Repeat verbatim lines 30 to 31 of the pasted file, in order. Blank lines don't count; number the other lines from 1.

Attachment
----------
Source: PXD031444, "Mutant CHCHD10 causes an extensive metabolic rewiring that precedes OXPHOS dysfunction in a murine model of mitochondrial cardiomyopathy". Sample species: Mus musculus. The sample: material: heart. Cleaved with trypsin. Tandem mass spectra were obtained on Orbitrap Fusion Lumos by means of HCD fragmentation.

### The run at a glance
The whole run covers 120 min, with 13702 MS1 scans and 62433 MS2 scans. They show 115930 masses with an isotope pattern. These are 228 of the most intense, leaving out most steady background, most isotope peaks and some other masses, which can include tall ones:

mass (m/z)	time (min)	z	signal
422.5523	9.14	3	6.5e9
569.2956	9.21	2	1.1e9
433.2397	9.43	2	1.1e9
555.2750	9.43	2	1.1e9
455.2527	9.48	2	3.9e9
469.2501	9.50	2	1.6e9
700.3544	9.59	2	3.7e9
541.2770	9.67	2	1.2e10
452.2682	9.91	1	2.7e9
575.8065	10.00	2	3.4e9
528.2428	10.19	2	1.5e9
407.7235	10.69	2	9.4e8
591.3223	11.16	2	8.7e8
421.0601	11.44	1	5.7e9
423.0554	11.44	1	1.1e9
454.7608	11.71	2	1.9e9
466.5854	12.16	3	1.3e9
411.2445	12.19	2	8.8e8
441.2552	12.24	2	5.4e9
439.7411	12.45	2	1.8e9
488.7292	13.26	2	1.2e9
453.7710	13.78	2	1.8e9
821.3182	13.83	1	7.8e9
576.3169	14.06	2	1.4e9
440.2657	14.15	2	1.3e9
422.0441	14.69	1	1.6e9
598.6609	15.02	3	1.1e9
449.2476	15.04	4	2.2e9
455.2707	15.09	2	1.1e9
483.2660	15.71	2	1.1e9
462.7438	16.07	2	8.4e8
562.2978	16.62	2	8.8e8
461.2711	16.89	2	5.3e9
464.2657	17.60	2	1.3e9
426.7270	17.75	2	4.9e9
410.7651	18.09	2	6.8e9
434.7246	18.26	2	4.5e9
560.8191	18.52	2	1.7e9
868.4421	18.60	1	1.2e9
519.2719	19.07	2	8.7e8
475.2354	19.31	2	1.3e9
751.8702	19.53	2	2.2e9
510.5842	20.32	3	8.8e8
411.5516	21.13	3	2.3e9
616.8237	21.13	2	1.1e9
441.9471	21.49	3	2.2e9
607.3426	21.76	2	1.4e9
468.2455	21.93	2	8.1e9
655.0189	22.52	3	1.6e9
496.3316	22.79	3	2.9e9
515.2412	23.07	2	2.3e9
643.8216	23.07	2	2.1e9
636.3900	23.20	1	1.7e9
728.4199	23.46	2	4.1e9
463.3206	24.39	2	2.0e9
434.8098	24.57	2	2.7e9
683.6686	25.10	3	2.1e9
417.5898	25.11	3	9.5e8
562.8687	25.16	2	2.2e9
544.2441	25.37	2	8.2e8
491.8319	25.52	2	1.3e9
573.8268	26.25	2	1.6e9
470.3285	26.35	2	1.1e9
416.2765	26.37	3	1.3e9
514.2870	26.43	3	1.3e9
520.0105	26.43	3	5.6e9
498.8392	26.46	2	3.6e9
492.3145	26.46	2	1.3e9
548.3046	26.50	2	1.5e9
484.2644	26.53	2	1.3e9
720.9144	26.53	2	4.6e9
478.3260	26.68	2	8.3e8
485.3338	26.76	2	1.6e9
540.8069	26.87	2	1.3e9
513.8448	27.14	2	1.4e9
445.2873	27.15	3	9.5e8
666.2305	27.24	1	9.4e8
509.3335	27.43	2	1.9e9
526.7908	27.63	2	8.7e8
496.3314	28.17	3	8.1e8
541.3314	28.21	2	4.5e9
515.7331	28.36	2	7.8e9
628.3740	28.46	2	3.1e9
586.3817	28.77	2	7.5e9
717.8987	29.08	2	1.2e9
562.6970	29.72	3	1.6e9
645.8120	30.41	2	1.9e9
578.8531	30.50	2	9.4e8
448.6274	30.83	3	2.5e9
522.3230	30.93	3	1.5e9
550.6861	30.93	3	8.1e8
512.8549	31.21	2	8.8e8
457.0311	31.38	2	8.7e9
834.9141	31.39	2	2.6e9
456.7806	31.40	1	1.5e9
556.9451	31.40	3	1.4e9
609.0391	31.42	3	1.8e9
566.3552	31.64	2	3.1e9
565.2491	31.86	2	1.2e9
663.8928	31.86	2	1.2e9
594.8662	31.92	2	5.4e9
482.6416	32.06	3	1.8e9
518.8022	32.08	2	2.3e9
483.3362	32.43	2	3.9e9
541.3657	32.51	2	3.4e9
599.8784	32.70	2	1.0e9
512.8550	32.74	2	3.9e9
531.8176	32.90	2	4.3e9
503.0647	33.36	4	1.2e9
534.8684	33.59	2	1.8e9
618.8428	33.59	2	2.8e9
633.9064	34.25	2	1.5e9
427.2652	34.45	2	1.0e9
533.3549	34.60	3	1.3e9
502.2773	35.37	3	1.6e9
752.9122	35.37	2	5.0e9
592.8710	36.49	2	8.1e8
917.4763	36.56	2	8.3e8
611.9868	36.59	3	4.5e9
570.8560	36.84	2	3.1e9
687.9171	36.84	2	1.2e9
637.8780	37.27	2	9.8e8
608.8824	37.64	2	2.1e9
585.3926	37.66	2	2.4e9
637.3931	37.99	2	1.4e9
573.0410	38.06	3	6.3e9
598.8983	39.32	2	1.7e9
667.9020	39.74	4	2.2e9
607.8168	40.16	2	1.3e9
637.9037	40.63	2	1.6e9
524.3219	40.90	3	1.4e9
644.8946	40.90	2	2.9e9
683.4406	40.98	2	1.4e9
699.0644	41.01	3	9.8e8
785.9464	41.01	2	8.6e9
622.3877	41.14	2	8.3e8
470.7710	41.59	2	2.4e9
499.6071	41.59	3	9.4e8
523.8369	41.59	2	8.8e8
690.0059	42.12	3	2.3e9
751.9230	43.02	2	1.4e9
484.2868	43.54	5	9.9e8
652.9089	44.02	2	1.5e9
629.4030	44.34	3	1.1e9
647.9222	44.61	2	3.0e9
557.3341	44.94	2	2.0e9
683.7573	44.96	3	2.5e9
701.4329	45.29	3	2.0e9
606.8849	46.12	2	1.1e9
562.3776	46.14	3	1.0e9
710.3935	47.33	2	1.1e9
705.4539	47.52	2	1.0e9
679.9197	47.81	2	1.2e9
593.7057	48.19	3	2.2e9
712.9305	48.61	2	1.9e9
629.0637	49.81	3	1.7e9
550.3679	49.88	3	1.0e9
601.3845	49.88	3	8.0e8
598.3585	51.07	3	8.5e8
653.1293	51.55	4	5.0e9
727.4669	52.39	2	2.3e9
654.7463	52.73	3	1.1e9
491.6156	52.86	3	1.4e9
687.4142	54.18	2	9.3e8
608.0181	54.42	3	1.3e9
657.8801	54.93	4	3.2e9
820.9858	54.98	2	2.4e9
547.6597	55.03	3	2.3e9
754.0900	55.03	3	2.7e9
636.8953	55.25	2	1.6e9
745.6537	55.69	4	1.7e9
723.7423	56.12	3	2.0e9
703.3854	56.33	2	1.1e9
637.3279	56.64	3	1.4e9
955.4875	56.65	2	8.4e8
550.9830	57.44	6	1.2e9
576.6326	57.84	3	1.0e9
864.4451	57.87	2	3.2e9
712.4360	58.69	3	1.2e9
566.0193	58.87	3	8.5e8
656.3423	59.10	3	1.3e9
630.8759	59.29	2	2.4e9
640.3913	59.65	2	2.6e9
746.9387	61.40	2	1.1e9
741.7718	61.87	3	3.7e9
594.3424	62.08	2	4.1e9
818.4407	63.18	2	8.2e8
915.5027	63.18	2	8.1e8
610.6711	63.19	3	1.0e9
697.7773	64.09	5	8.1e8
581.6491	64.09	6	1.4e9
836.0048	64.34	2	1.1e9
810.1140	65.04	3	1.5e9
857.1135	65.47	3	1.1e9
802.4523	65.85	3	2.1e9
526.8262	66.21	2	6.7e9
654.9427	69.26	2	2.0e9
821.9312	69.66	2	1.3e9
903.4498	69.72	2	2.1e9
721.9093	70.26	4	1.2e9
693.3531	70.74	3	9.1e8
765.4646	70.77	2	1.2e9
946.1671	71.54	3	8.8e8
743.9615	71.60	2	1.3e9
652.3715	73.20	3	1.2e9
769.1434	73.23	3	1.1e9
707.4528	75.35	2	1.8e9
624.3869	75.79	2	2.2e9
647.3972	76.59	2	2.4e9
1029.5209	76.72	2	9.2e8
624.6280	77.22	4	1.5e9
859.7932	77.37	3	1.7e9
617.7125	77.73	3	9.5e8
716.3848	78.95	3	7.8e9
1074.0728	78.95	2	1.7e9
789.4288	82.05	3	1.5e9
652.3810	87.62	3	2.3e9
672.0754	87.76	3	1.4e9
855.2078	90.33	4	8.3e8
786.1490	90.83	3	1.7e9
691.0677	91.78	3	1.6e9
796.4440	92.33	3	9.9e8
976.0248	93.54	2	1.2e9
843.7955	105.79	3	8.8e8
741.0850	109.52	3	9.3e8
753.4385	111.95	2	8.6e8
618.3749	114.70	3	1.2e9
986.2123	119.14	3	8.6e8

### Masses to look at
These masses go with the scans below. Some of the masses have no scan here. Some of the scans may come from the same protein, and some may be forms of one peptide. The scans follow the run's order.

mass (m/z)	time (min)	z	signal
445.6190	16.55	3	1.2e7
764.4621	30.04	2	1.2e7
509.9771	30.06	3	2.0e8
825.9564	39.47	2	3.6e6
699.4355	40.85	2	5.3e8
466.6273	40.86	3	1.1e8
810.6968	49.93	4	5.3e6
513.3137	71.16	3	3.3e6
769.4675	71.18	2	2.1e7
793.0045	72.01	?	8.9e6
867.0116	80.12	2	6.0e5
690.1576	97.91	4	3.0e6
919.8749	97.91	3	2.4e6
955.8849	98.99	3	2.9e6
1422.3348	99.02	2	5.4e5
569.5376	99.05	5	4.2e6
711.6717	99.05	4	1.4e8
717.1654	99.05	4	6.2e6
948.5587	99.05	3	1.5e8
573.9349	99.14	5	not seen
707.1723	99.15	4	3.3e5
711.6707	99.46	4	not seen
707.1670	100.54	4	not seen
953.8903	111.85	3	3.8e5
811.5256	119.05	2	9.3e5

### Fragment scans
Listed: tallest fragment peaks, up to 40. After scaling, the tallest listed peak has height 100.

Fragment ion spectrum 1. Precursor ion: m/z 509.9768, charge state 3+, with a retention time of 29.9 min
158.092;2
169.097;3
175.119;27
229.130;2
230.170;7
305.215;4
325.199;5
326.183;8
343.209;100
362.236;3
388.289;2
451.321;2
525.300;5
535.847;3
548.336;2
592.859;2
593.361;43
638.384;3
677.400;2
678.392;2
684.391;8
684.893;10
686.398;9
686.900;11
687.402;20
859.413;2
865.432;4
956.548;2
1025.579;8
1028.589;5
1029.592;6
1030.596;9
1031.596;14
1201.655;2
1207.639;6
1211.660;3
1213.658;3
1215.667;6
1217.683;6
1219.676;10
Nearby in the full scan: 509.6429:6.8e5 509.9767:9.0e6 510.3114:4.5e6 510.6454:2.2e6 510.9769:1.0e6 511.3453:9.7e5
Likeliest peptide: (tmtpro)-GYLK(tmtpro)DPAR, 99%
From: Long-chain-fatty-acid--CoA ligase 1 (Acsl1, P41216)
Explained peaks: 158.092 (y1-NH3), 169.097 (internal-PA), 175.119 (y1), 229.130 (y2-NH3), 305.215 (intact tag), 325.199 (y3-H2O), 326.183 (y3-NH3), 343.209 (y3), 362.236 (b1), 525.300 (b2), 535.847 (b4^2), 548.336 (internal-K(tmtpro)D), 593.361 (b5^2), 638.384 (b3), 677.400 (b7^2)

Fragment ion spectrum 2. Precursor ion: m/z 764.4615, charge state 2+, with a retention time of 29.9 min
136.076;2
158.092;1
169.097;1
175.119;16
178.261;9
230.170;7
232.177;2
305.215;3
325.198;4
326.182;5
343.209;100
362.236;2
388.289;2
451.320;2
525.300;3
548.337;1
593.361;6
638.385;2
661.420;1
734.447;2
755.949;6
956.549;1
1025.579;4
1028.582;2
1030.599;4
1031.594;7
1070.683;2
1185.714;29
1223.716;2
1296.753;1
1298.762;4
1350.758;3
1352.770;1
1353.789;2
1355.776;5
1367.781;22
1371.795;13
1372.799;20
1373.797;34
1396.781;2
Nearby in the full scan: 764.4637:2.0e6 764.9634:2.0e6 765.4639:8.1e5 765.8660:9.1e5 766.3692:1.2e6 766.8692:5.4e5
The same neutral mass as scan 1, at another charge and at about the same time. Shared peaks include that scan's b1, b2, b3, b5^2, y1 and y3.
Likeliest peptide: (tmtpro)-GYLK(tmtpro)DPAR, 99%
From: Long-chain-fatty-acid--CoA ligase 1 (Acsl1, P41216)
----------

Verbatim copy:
422.0441	14.69	1	1.6e9
598.6609	15.02	3	1.1e9